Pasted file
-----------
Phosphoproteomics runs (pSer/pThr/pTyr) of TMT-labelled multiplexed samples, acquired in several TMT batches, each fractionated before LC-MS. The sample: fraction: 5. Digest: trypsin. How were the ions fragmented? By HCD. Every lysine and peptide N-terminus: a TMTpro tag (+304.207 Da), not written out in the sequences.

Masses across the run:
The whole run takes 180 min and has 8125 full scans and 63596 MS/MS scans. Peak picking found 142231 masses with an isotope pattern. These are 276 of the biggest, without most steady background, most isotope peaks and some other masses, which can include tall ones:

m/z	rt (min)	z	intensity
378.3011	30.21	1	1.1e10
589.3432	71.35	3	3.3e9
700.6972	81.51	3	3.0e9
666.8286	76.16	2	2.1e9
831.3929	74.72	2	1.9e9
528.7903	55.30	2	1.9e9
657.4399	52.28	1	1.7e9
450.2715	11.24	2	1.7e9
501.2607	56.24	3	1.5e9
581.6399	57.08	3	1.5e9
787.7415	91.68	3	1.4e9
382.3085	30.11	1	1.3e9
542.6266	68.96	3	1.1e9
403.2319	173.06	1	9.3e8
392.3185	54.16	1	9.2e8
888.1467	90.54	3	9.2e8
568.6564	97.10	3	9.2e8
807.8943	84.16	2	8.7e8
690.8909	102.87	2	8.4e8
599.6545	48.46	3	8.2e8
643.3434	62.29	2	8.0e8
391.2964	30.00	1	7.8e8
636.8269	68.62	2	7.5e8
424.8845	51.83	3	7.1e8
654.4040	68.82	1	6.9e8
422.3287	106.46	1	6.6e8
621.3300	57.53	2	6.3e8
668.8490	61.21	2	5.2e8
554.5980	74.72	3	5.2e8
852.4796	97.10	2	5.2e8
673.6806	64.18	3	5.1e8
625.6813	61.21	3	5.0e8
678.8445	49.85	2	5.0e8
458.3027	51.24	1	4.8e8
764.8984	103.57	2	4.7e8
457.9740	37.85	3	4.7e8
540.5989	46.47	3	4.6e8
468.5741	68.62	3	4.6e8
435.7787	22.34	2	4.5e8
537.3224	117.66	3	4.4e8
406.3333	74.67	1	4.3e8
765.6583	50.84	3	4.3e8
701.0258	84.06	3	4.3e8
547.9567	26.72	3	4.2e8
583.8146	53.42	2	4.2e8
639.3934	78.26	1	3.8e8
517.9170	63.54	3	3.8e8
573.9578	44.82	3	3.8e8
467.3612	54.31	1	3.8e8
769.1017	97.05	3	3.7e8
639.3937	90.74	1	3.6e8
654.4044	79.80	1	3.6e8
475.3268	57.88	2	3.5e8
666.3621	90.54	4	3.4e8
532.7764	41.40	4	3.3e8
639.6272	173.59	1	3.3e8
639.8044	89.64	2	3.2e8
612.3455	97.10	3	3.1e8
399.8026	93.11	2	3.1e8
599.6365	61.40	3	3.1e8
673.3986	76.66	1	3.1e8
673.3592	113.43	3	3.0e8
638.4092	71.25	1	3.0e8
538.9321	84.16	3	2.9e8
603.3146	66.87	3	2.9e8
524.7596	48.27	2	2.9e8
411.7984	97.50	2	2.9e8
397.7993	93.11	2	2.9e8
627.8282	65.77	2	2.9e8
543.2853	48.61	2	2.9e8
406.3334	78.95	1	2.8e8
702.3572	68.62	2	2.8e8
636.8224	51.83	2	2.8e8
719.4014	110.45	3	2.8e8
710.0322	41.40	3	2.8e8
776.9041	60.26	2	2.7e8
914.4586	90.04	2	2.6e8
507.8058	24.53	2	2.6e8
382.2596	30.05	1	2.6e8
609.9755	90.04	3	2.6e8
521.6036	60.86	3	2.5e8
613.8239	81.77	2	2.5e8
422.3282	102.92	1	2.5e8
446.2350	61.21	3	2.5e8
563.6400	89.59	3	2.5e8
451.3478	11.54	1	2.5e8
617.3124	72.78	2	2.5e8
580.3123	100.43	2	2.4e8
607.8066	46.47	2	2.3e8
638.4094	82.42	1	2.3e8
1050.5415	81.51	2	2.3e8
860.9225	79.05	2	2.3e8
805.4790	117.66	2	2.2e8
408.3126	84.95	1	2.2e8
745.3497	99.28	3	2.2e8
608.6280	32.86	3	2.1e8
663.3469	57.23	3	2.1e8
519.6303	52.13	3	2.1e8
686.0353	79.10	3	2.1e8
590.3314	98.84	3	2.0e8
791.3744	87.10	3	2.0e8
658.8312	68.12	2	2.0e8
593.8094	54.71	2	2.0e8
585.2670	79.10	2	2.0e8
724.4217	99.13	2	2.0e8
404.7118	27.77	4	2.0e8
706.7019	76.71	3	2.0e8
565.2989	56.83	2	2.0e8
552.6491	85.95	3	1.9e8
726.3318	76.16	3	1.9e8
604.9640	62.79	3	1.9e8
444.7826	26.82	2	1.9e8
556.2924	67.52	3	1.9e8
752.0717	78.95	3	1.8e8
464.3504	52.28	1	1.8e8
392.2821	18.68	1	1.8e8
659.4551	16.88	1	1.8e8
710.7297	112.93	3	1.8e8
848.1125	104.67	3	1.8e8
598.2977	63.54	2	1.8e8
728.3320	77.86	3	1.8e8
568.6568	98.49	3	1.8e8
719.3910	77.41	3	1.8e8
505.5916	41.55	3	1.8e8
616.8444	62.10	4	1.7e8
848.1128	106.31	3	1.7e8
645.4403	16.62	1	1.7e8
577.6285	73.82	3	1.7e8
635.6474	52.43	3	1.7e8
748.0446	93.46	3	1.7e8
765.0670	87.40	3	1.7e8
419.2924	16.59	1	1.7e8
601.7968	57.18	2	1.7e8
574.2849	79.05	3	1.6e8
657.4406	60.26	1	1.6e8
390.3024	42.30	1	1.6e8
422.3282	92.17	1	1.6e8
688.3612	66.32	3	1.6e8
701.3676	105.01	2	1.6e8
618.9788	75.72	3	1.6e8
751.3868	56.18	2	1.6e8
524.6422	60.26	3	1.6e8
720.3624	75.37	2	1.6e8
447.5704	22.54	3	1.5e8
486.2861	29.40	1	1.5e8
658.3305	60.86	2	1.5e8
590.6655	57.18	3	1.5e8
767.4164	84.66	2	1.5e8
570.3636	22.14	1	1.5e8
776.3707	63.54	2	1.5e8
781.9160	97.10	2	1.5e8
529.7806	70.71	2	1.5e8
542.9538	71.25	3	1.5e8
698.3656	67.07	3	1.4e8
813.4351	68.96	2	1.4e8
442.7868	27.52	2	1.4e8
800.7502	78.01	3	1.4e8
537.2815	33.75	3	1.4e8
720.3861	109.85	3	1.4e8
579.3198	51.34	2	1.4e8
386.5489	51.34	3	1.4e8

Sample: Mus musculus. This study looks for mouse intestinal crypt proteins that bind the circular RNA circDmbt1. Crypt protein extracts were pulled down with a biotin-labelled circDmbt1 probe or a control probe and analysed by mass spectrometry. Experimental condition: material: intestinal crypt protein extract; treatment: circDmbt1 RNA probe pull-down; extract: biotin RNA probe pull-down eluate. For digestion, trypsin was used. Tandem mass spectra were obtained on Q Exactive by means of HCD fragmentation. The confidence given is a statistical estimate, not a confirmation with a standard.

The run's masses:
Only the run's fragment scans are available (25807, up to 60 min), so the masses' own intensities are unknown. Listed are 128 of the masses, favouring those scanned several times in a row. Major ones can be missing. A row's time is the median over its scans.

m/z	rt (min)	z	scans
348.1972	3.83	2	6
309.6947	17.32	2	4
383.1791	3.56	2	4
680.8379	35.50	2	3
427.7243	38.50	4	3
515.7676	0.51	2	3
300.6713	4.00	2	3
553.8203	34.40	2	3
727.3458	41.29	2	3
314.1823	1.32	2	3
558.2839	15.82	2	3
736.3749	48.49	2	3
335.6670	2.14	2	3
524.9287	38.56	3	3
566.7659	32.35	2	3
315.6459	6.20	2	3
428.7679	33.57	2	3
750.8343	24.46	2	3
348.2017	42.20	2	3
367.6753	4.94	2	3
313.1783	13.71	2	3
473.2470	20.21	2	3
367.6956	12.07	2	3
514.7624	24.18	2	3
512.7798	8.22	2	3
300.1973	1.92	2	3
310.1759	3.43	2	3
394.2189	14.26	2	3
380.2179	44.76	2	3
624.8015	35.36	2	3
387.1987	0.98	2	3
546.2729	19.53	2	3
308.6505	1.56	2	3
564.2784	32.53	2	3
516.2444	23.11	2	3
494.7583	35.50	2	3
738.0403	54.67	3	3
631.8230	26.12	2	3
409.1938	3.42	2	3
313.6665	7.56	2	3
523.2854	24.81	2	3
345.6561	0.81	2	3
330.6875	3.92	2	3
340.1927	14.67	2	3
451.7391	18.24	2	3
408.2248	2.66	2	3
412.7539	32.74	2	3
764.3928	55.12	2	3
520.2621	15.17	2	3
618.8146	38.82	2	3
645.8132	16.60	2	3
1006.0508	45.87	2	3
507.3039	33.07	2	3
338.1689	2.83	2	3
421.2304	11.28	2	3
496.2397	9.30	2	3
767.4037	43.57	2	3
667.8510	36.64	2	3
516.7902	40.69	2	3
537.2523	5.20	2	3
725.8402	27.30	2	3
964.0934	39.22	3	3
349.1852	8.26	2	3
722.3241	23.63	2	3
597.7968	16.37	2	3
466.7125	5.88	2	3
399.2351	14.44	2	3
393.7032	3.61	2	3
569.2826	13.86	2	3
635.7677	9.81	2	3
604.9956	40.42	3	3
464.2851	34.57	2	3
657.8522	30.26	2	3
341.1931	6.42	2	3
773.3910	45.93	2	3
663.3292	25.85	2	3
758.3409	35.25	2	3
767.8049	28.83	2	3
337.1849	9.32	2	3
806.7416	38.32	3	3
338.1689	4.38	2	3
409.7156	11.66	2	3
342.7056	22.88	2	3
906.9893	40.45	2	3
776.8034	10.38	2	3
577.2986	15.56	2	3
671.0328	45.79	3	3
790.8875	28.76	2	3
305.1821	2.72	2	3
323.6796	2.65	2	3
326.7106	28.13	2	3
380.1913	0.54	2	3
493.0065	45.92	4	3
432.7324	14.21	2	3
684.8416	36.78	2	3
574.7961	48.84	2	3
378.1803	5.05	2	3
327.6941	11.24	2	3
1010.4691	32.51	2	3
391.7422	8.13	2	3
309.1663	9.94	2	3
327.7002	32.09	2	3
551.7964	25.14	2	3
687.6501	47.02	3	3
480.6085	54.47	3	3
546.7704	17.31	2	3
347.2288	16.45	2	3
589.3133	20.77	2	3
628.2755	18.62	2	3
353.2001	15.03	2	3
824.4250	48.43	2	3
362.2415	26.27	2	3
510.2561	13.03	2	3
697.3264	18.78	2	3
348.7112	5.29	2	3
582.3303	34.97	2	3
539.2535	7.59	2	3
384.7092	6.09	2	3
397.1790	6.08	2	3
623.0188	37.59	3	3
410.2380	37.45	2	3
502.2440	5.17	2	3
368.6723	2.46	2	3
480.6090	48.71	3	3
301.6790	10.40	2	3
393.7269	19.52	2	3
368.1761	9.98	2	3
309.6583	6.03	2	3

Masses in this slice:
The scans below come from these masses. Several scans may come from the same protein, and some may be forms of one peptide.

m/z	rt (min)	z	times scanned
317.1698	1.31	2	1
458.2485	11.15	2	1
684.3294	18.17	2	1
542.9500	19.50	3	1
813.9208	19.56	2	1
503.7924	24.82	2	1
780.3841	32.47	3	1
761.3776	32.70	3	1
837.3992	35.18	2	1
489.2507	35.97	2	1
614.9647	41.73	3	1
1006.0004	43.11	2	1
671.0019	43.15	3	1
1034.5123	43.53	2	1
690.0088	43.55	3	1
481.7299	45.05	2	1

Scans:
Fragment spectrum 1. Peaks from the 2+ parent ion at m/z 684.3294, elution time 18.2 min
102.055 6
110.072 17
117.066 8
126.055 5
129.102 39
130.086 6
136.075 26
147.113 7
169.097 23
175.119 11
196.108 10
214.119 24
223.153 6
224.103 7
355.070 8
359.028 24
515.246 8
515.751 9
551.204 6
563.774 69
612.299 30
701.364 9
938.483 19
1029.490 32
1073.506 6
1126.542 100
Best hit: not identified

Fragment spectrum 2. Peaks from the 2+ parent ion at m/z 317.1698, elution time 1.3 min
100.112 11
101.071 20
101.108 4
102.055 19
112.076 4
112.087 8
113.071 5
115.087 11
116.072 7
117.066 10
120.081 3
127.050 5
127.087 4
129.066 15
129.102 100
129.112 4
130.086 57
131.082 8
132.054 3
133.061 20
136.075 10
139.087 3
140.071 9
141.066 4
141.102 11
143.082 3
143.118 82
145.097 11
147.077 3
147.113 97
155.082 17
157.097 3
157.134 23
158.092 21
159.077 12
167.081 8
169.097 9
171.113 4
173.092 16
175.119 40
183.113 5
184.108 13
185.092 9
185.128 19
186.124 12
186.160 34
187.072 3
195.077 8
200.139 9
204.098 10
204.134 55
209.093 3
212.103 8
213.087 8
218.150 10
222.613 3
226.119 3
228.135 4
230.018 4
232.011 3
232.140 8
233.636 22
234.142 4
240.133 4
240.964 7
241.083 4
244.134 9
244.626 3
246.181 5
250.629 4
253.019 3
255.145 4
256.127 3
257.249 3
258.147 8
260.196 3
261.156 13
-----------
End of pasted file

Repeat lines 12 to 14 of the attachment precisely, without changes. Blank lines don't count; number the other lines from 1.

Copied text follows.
450.2715	11.24	2	1.7e9
501.2607	56.24	3	1.5e9
581.6399	57.08	3	1.5e9